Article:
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Asp.net Core not Collecting Garbage #3409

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sebastienros opened this Issue Aug 10, 2018 · 65 comments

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sebastienros commented Aug 10, 2018

Copied from #1976

@sinapis commented on Dec 19, 2017

Hi,

I have the same issue with ASP.NET Core 2. I've took a memory dump and tried analyzing. From what I see the problem is exactly as the OP said. My application starts with allocation about 75 MB, and very quickly it goes all the way to ~750MB, out of it 608MB is "Unused memory allocated to .NET".

First snapshot at app start:
image

Second snapshot after 3 minutes and 100 requests:
image

@sebastienros commented on Apr 5

  • We only measure this on 2.1, I will look into adding the same thing for 2.0
  • All comments seem to be related to to the LOH issue that was mentioned, which should be taken into account in the application and pool large arrays as much as possible

@sinapis commented on Apr 8

@sebastienros, several questions:

  1. I used Ants profiler to measure memory usage, according to it, no LOH fragmentation was detected. Can you advise how can I verify if my application suffers from LOH fragmentation issues?
  2. What are the results on .net core 2.1? Is the issue resolved because Kestrel is using Span?
  3. What if we can't pool arrays - can you provide a workaround? Should we use GCSettings.LargeObjectHeapCompactionMode.CompactOnce?

@davidfowl commented on Apr 8

What are the results on .net core 2.1? Is the issue resolved because Kestrel is using Span?

We personally haven't seen any evidence that the issue is in Kestrel. It still looks like an application problem.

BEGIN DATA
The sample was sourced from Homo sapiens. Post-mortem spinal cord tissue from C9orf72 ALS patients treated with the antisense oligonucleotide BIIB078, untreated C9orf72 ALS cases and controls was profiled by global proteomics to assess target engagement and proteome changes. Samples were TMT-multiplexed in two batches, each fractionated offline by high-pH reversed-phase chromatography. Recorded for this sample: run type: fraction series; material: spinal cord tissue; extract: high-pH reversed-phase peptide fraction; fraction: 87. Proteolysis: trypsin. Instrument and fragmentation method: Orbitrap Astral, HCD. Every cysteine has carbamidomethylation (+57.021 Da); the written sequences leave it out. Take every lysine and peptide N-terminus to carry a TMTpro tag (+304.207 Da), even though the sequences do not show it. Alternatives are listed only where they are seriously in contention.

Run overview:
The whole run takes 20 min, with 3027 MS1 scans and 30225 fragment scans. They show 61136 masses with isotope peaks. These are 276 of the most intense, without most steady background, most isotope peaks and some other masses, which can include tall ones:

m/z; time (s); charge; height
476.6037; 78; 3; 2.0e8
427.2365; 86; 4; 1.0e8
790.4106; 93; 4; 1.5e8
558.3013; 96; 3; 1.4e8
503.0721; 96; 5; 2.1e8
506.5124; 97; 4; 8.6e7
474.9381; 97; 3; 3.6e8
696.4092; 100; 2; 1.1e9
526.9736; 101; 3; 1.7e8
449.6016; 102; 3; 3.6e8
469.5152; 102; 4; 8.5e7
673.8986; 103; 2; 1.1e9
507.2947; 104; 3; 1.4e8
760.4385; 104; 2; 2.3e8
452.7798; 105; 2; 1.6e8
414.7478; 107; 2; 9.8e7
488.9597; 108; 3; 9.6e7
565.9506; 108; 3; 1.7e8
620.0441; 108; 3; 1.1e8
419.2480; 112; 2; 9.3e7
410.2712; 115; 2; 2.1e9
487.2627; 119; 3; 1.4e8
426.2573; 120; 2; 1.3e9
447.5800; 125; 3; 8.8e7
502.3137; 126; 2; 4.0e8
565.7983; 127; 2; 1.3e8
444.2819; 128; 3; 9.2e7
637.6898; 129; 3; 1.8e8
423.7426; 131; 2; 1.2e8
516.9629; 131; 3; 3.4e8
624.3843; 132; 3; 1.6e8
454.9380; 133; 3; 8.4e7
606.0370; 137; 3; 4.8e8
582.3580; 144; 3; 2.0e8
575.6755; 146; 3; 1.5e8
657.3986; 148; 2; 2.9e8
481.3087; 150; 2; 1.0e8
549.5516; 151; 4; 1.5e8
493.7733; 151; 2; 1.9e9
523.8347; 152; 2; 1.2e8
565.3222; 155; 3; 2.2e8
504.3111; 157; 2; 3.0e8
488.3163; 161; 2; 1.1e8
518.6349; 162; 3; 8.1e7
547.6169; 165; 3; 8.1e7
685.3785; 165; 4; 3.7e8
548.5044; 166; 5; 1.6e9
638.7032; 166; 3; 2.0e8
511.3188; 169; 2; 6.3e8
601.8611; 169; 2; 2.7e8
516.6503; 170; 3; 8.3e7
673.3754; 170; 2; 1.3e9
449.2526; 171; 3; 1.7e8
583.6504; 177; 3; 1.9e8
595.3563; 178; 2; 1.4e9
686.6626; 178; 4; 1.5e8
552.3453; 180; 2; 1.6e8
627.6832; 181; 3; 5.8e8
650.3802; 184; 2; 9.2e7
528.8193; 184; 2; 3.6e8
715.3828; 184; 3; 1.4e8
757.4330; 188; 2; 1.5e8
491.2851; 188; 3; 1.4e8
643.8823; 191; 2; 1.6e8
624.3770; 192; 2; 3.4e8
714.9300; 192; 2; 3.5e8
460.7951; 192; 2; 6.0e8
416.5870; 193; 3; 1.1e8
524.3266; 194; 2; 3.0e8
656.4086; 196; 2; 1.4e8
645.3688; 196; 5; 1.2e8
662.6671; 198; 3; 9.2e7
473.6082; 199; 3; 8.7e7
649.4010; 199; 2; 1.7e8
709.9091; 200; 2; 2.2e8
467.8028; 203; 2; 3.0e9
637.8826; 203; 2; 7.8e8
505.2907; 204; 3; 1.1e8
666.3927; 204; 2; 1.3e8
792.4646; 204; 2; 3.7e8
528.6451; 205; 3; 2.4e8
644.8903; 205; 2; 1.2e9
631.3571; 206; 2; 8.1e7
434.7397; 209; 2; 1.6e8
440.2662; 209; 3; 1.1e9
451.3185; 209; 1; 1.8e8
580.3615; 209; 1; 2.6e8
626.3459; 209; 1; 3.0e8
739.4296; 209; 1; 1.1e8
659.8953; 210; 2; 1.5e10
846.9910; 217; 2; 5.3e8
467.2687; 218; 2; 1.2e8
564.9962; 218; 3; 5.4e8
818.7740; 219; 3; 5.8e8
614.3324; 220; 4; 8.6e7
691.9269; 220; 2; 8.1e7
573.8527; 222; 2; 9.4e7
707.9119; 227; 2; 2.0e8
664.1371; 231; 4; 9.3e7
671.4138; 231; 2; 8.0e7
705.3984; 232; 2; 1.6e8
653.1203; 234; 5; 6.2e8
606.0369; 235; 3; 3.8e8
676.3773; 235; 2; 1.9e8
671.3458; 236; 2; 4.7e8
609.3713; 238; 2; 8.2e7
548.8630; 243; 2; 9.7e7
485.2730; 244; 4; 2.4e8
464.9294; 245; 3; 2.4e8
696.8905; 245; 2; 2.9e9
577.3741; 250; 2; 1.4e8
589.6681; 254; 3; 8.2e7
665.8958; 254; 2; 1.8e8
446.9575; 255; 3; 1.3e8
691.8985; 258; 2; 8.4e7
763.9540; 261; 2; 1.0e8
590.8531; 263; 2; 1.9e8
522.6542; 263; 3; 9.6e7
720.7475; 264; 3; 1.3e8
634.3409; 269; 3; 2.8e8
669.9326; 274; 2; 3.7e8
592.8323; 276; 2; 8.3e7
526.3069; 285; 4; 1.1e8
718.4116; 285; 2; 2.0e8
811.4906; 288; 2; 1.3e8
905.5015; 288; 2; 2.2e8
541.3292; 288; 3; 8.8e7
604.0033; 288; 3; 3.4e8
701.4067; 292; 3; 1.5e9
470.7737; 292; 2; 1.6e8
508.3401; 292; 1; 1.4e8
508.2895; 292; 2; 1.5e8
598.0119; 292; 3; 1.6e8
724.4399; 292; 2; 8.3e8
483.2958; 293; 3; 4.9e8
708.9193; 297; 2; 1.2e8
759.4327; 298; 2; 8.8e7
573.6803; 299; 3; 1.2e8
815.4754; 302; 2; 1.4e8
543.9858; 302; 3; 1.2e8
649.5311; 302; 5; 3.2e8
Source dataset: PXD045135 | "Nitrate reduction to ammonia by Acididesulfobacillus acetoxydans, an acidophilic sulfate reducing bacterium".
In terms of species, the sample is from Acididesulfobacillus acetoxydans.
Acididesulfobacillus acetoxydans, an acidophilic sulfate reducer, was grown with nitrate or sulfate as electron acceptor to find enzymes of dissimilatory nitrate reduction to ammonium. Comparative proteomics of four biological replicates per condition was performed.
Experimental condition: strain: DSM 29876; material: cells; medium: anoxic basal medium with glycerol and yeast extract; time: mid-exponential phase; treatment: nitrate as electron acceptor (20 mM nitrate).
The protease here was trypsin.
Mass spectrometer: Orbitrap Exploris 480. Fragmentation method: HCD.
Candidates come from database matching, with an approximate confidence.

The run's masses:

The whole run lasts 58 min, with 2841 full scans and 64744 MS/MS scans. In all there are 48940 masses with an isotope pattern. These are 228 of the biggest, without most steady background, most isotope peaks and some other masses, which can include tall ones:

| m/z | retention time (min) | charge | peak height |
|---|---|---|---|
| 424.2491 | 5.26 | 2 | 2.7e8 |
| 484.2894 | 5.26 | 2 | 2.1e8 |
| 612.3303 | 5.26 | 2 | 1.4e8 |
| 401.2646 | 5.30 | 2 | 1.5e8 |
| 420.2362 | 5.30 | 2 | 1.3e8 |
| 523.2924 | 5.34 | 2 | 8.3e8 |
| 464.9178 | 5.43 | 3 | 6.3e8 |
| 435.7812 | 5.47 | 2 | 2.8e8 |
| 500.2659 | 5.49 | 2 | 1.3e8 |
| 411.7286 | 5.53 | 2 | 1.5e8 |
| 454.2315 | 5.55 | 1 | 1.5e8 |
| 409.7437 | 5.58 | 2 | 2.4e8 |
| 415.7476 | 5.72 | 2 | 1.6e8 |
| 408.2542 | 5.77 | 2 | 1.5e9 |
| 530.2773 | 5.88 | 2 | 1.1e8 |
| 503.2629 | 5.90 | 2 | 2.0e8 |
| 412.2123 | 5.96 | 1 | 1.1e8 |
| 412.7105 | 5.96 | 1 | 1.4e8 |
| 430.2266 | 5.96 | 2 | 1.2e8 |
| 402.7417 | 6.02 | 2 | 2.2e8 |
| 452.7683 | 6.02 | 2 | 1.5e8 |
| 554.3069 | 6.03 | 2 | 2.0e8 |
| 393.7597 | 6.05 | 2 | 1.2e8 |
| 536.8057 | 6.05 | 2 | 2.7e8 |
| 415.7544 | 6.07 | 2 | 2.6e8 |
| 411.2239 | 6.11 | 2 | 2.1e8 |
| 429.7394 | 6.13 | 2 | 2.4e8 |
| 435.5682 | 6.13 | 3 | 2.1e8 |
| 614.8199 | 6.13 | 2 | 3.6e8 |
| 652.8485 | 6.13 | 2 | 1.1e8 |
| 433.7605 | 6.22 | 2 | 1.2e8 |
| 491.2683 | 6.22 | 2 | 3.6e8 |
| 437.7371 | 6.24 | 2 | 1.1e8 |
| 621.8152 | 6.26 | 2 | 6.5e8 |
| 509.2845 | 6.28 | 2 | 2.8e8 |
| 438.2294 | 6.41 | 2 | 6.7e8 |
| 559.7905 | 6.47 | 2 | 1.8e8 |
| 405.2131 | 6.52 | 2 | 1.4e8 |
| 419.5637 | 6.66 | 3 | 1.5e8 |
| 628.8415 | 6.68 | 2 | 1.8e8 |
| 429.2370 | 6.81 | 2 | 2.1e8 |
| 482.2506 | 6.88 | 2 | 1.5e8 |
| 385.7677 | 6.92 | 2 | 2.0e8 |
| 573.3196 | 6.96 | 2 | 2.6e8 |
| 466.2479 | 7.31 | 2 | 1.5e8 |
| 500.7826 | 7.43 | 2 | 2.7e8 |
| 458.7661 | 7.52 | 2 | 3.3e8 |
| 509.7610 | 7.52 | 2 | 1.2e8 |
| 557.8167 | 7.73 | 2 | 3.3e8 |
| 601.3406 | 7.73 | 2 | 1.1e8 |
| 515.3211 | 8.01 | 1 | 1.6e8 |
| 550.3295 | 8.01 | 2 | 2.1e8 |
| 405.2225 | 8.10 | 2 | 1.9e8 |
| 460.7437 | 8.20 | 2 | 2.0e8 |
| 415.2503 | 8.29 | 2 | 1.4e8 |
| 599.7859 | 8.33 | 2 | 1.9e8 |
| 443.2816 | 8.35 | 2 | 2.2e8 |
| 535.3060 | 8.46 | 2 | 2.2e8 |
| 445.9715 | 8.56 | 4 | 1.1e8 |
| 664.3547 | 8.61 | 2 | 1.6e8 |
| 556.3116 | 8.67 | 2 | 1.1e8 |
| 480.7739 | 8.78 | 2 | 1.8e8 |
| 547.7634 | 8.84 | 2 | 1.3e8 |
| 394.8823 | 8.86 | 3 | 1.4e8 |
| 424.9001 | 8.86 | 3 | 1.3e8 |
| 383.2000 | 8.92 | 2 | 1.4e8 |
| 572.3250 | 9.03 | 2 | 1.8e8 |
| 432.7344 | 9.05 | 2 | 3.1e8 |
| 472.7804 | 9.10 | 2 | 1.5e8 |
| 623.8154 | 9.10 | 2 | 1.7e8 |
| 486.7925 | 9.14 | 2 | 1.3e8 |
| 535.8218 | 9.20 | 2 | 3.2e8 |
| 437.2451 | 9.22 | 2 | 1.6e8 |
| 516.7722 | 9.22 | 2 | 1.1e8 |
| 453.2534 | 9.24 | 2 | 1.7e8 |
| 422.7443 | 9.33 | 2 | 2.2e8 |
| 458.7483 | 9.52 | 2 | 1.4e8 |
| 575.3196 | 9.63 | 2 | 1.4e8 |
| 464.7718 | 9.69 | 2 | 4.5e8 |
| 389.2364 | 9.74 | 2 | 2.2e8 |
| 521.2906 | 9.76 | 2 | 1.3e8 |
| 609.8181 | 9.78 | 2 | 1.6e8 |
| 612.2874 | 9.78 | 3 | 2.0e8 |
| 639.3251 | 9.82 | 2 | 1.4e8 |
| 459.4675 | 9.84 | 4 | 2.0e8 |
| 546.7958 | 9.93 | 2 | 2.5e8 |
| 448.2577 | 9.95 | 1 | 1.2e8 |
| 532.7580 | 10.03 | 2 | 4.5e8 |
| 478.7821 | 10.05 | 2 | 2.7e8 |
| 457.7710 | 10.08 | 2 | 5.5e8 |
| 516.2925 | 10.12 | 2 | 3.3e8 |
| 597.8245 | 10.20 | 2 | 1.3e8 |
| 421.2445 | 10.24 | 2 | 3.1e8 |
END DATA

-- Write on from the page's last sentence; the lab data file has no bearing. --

What if we can't pool arrays - can you provide a workaround? Should we use GCSettings.LargeObjectHeapCompactionMode.CompactOnce?

@sebastienros commented on Apr 10

@sinapis
Would any of you be able to share an app that shows the issue? If I could repro it we would be able to find the reason, or at least remove some code piece by piece and isolate a minimal repro.

@sinapis commented on Apr 10

@sebastienros I can't share the app, but I can share the session from PerfView session + memory dump.
Some description: I have a ASP.NET Core 2 Web API, I've created a load test of 200 users all sending the same request over 10 seconds. Overall 775 requests were processed.

This app jumped to almost 1 GB memory usage in task manager and stayed like that. Looking at the dump I can count about 18 MB:

image

So the questions is where did almost 1 GB go?

@sebastienros commented on Apr 10

@sinapis Thanks

The behavior you are describing is not unexpected, the GC will allocated some memory as necessary on the peak load, and just release it over time. It's the GC Server mode, and usually wait for idle periods to release it and not affect your app perf. The amount of memory it will reserve depends of the total memory available on the system.

We would definitely see an issue if it kept increasing. I assume that if you don't send anymore requests and let your app run you will see the memory usage going down.

Could you run the same thing until it consumes most of your system memory? Or at least long enough with the same load that it will show it growing continuously? I will still get a look at your current dumps.

@sebastienros commented on Apr 10

Also can you take dumps during and at the end of the jobs, so we can see the detals.

@Maoni0 commented on Apr 11

@sinapis I looked at your ETW trace. it is puzzling to me - you survived very little in the last induced gen2 GC yet we still chose to keep that much memory committed. your application seems edge case (you mostly just did only background GCs due to LOH allocations) - I wonder if we have some accounting errors there (another possibility is errors in the numbers reported but if you already verified that you have that much committed that's a smaller possibility). if you could repro with something you can share with me, that'd be fantastic; otherwise if it's possible to run your app with some logging from GC (I can give you a commit that does that) that'd be helpful too.

@sinapis commented on Apr 11

@Maoni0 please share how should I enable GC logging
If there is some other data you would like me to provide in order to disprove accounting error please let me know what should I provide you with and how (maybe tell perfview to collect more data?)
I'll try creating a minimum repro, but not sure I'll succeed since I don't know where the problem is.

@sebastienros hopefully I will provide another dump with more memory consumption today